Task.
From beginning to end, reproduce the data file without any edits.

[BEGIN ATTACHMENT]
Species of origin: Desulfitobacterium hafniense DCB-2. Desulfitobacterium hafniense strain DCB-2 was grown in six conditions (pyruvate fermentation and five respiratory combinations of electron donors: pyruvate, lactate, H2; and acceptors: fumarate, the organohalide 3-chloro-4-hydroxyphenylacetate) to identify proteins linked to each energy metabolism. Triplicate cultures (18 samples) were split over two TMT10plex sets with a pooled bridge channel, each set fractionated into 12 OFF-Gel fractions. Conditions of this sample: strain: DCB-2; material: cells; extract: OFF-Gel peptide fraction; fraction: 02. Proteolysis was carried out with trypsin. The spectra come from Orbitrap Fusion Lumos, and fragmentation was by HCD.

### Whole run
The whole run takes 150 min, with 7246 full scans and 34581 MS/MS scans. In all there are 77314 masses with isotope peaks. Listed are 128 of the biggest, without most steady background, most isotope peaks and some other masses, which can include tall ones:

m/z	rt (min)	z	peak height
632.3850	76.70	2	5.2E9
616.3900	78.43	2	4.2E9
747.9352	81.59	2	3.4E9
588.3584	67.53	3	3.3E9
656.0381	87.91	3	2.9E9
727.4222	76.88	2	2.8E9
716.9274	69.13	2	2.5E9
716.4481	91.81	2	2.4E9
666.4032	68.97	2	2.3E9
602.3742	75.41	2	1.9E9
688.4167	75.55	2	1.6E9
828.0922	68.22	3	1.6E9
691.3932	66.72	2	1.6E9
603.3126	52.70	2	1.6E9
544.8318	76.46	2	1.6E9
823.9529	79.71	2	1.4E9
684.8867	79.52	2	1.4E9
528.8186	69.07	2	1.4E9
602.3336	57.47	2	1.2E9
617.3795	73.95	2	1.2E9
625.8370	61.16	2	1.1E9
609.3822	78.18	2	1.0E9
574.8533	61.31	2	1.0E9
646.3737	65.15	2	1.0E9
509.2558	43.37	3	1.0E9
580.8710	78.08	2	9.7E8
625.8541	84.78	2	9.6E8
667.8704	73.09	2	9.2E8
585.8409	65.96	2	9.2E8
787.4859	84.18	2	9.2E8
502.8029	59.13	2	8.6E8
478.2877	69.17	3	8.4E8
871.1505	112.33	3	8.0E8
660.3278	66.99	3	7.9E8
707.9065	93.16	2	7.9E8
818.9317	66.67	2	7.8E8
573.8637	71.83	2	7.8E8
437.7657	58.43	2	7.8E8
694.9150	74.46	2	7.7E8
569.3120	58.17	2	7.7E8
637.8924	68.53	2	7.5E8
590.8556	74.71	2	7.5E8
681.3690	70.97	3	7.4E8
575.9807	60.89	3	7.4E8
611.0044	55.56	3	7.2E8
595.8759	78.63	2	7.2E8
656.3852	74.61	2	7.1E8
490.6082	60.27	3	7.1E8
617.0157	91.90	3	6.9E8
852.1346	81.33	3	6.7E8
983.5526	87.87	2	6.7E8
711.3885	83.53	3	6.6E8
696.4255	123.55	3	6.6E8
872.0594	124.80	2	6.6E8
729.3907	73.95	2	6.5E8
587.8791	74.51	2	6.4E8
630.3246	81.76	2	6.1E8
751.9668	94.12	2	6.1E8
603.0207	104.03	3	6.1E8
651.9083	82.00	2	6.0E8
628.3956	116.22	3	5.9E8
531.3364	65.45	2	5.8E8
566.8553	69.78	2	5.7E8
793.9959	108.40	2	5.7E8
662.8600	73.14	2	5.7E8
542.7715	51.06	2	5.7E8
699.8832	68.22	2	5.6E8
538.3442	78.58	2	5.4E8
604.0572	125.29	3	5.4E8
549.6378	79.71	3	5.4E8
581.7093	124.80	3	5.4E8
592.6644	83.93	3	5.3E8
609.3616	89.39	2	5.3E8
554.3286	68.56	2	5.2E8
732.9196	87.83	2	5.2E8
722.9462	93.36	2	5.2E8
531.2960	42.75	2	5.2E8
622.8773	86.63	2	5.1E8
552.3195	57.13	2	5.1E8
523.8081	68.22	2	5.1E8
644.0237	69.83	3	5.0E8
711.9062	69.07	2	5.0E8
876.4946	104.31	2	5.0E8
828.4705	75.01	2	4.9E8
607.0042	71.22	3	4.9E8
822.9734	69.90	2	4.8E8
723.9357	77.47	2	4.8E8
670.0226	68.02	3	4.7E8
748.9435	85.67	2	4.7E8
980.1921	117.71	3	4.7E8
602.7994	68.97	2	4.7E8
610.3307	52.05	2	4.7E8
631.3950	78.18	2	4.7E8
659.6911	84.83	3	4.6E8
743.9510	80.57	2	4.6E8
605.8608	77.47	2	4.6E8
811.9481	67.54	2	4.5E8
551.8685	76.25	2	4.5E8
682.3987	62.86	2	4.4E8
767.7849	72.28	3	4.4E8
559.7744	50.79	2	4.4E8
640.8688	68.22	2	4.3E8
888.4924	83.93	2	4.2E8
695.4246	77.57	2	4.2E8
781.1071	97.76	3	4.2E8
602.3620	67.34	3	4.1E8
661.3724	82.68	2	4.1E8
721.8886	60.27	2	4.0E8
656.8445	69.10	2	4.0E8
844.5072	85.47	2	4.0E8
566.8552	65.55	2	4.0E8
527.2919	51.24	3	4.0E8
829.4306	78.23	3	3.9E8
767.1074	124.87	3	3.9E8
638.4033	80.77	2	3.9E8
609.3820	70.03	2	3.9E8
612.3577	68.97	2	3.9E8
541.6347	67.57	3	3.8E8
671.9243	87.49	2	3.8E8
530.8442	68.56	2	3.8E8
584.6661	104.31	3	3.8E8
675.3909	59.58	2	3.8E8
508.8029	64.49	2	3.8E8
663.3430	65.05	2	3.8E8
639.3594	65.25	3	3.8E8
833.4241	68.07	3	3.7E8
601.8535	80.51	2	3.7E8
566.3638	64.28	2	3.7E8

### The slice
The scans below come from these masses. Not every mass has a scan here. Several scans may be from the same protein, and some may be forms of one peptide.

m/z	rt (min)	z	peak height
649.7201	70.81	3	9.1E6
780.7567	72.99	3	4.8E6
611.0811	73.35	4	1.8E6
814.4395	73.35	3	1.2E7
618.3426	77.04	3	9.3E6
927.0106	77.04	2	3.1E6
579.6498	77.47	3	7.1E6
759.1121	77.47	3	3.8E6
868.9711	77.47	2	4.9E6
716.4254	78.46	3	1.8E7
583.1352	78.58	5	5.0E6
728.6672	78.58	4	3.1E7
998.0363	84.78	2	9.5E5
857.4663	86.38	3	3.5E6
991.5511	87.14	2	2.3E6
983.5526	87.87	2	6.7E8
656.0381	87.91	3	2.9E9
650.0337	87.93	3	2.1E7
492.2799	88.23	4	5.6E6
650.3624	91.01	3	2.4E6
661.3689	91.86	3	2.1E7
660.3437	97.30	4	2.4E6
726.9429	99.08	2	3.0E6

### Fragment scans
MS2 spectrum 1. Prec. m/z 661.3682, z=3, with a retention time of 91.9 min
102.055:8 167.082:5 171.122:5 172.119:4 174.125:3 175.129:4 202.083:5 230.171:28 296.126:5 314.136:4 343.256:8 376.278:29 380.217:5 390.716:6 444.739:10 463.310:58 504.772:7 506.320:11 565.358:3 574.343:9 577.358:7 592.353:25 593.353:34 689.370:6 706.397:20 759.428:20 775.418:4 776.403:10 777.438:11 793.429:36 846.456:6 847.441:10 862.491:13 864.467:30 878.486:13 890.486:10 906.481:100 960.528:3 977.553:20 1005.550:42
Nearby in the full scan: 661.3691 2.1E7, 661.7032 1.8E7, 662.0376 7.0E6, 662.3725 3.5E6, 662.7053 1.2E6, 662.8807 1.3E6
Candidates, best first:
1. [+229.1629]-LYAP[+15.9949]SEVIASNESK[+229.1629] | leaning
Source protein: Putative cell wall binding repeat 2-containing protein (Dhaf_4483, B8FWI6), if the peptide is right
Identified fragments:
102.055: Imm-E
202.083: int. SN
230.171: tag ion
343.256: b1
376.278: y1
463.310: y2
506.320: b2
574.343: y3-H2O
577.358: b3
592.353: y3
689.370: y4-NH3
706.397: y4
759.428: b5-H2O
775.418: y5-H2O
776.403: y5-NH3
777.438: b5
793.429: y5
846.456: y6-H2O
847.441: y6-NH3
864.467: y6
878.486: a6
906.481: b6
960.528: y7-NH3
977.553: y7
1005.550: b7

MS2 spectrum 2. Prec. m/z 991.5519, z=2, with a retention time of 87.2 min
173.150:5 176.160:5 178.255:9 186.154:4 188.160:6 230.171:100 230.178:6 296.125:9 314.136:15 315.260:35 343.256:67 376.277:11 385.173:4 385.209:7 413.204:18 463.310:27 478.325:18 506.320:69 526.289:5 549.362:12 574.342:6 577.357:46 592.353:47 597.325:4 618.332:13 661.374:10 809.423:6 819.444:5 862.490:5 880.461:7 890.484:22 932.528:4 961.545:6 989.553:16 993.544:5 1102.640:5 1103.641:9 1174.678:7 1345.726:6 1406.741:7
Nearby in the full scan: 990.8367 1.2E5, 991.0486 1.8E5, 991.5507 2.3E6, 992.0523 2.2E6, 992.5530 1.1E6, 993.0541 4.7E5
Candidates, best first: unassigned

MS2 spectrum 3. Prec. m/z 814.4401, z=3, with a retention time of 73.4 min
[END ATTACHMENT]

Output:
Species of origin: Desulfitobacterium hafniense DCB-2. Desulfitobacterium hafniense strain DCB-2 was grown in six conditions (pyruvate fermentation and five respiratory combinations of electron donors: pyruvate, lactate, H2; and acceptors: fumarate, the organohalide 3-chloro-4-hydroxyphenylacetate) to identify proteins linked to each energy metabolism. Triplicate cultures (18 samples) were split over two TMT10plex sets with a pooled bridge channel, each set fractionated into 12 OFF-Gel fractions. Conditions of this sample: strain: DCB-2; material: cells; extract: OFF-Gel peptide fraction; fraction: 02. Proteolysis was carried out with trypsin. The spectra come from Orbitrap Fusion Lumos, and fragmentation was by HCD.

### Whole run
The whole run takes 150 min, with 7246 full scans and 34581 MS/MS scans. In all there are 77314 masses with isotope peaks. Listed are 128 of the biggest, without most steady background, most isotope peaks and some other masses, which can include tall ones:

m/z	rt (min)	z	peak height
632.3850	76.70	2	5.2E9
616.3900	78.43	2	4.2E9
747.9352	81.59	2	3.4E9
588.3584	67.53	3	3.3E9
656.0381	87.91	3	2.9E9
727.4222	76.88	2	2.8E9
716.9274	69.13	2	2.5E9
716.4481	91.81	2	2.4E9
666.4032	68.97	2	2.3E9
602.3742	75.41	2	1.9E9
688.4167	75.55	2	1.6E9
828.0922	68.22	3	1.6E9
691.3932	66.72	2	1.6E9
603.3126	52.70	2	1.6E9
544.8318	76.46	2	1.6E9
823.9529	79.71	2	1.4E9
684.8867	79.52	2	1.4E9
528.8186	69.07	2	1.4E9
602.3336	57.47	2	1.2E9
617.3795	73.95	2	1.2E9
625.8370	61.16	2	1.1E9
609.3822	78.18	2	1.0E9
574.8533	61.31	2	1.0E9
646.3737	65.15	2	1.0E9
509.2558	43.37	3	1.0E9
580.8710	78.08	2	9.7E8
625.8541	84.78	2	9.6E8
667.8704	73.09	2	9.2E8
585.8409	65.96	2	9.2E8
787.4859	84.18	2	9.2E8
502.8029	59.13	2	8.6E8
478.2877	69.17	3	8.4E8
871.1505	112.33	3	8.0E8
660.3278	66.99	3	7.9E8
707.9065	93.16	2	7.9E8
818.9317	66.67	2	7.8E8
573.8637	71.83	2	7.8E8
437.7657	58.43	2	7.8E8
694.9150	74.46	2	7.7E8
569.3120	58.17	2	7.7E8
637.8924	68.53	2	7.5E8
590.8556	74.71	2	7.5E8
681.3690	70.97	3	7.4E8
575.9807	60.89	3	7.4E8
611.0044	55.56	3	7.2E8
595.8759	78.63	2	7.2E8
656.3852	74.61	2	7.1E8
490.6082	60.27	3	7.1E8
617.0157	91.90	3	6.9E8
852.1346	81.33	3	6.7E8
983.5526	87.87	2	6.7E8
711.3885	83.53	3	6.6E8
696.4255	123.55	3	6.6E8
872.0594	124.80	2	6.6E8
729.3907	73.95	2	6.5E8
587.8791	74.51	2	6.4E8
630.3246	81.76	2	6.1E8
751.9668	94.12	2	6.1E8
603.0207	104.03	3	6.1E8
651.9083	82.00	2	6.0E8
628.3956	116.22	3	5.9E8
531.3364	65.45	2	5.8E8
566.8553	69.78	2	5.7E8
793.9959	108.40	2	5.7E8
662.8600	73.14	2	5.7E8
542.7715	51.06	2	5.7E8
699.8832	68.22	2	5.6E8
538.3442	78.58	2	5.4E8
604.0572	125.29	3	5.4E8
549.6378	79.71	3	5.4E8
581.7093	124.80	3	5.4E8
592.6644	83.93	3	5.3E8
609.3616	89.39	2	5.3E8
554.3286	68.56	2	5.2E8
732.9196	87.83	2	5.2E8
722.9462	93.36	2	5.2E8
531.2960	42.75	2	5.2E8
622.8773	86.63	2	5.1E8
552.3195	57.13	2	5.1E8
523.8081	68.22	2	5.1E8
644.0237	69.83	3	5.0E8
711.9062	69.07	2	5.0E8
876.4946	104.31	2	5.0E8
828.4705	75.01	2	4.9E8
607.0042	71.22	3	4.9E8
822.9734	69.90	2	4.8E8
723.9357	77.47	2	4.8E8
670.0226	68.02	3	4.7E8
748.9435	85.67	2	4.7E8
980.1921	117.71	3	4.7E8
602.7994	68.97	2	4.7E8
610.3307	52.05	2	4.7E8
631.3950	78.18	2	4.7E8
659.6911	84.83	3	4.6E8
743.9510	80.57	2	4.6E8
605.8608	77.47	2	4.6E8
811.9481	67.54	2	4.5E8
551.8685	76.25	2	4.5E8
682.3987	62.86	2	4.4E8
767.7849	72.28	3	4.4E8
559.7744	50.79	2	4.4E8
640.8688	68.22	2	4.3E8
888.4924	83.93	2	4.2E8
695.4246	77.57	2	4.2E8
781.1071	97.76	3	4.2E8
602.3620	67.34	3	4.1E8
661.3724	82.68	2	4.1E8
721.8886	60.27	2	4.0E8
656.8445	69.10	2	4.0E8
844.5072	85.47	2	4.0E8
566.8552	65.55	2	4.0E8
527.2919	51.24	3	4.0E8
829.4306	78.23	3	3.9E8
767.1074	124.87	3	3.9E8
638.4033	80.77	2	3.9E8
609.3820	70.03	2	3.9E8
612.3577	68.97	2	3.9E8
541.6347	67.57	3	3.8E8
671.9243	87.49	2	3.8E8
530.8442	68.56	2	3.8E8
584.6661	104.31	3	3.8E8
675.3909	59.58	2	3.8E8
508.8029	64.49	2	3.8E8
663.3430	65.05	2	3.8E8
639.3594	65.25	3	3.8E8
833.4241	68.07	3	3.7E8
601.8535	80.51	2	3.7E8
566.3638	64.28	2	3.7E8

### The slice
The scans below come from these masses. Not every mass has a scan here. Several scans may be from the same protein, and some may be forms of one peptide.

m/z	rt (min)	z	peak height
649.7201	70.81	3	9.1E6
780.7567	72.99	3	4.8E6
611.0811	73.35	4	1.8E6
814.4395	73.35	3	1.2E7
618.3426	77.04	3	9.3E6
927.0106	77.04	2	3.1E6
579.6498	77.47	3	7.1E6
759.1121	77.47	3	3.8E6
868.9711	77.47	2	4.9E6
716.4254	78.46	3	1.8E7
583.1352	78.58	5	5.0E6
728.6672	78.58	4	3.1E7
998.0363	84.78	2	9.5E5
857.4663	86.38	3	3.5E6
991.5511	87.14	2	2.3E6
983.5526	87.87	2	6.7E8
656.0381	87.91	3	2.9E9
650.0337	87.93	3	2.1E7
492.2799	88.23	4	5.6E6
650.3624	91.01	3	2.4E6
661.3689	91.86	3	2.1E7
660.3437	97.30	4	2.4E6
726.9429	99.08	2	3.0E6

### Fragment scans
MS2 spectrum 1. Prec. m/z 661.3682, z=3, with a retention time of 91.9 min
102.055:8 167.082:5 171.122:5 172.119:4 174.125:3 175.129:4 202.083:5 230.171:28 296.126:5 314.136:4 343.256:8 376.278:29 380.217:5 390.716:6 444.739:10 463.310:58 504.772:7 506.320:11 565.358:3 574.343:9 577.358:7 592.353:25 593.353:34 689.370:6 706.397:20 759.428:20 775.418:4 776.403:10 777.438:11 793.429:36 846.456:6 847.441:10 862.491:13 864.467:30 878.486:13 890.486:10 906.481:100 960.528:3 977.553:20 1005.550:42
Nearby in the full scan: 661.3691 2.1E7, 661.7032 1.8E7, 662.0376 7.0E6, 662.3725 3.5E6, 662.7053 1.2E6, 662.8807 1.3E6
Candidates, best first:
1. [+229.1629]-LYAP[+15.9949]SEVIASNESK[+229.1629] | leaning
Source protein: Putative cell wall binding repeat 2-containing protein (Dhaf_4483, B8FWI6), if the peptide is right
Identified fragments:
102.055: Imm-E
202.083: int. SN
230.171: tag ion
343.256: b1
376.278: y1
463.310: y2
506.320: b2
574.343: y3-H2O
577.358: b3
592.353: y3
689.370: y4-NH3
706.397: y4
759.428: b5-H2O
775.418: y5-H2O
776.403: y5-NH3
777.438: b5
793.429: y5
846.456: y6-H2O
847.441: y6-NH3
864.467: y6
878.486: a6
906.481: b6
960.528: y7-NH3
977.553: y7
1005.550: b7

MS2 spectrum 2. Prec. m/z 991.5519, z=2, with a retention time of 87.2 min
173.150:5 176.160:5 178.255:9 186.154:4 188.160:6 230.171:100 230.178:6 296.125:9 314.136:15 315.260:35 343.256:67 376.277:11 385.173:4 385.209:7 413.204:18 463.310:27 478.325:18 506.320:69 526.289:5 549.362:12 574.342:6 577.357:46 592.353:47 597.325:4 618.332:13 661.374:10 809.423:6 819.444:5 862.490:5 880.461:7 890.484:22 932.528:4 961.545:6 989.553:16 993.544:5 1102.640:5 1103.641:9 1174.678:7 1345.726:6 1406.741:7
Nearby in the full scan: 990.8367 1.2E5, 991.0486 1.8E5, 991.5507 2.3E6, 992.0523 2.2E6, 992.5530 1.1E6, 993.0541 4.7E5
Candidates, best first: unassigned

MS2 spectrum 3. Prec. m/z 814.4401, z=3, with a retention time of 73.4 min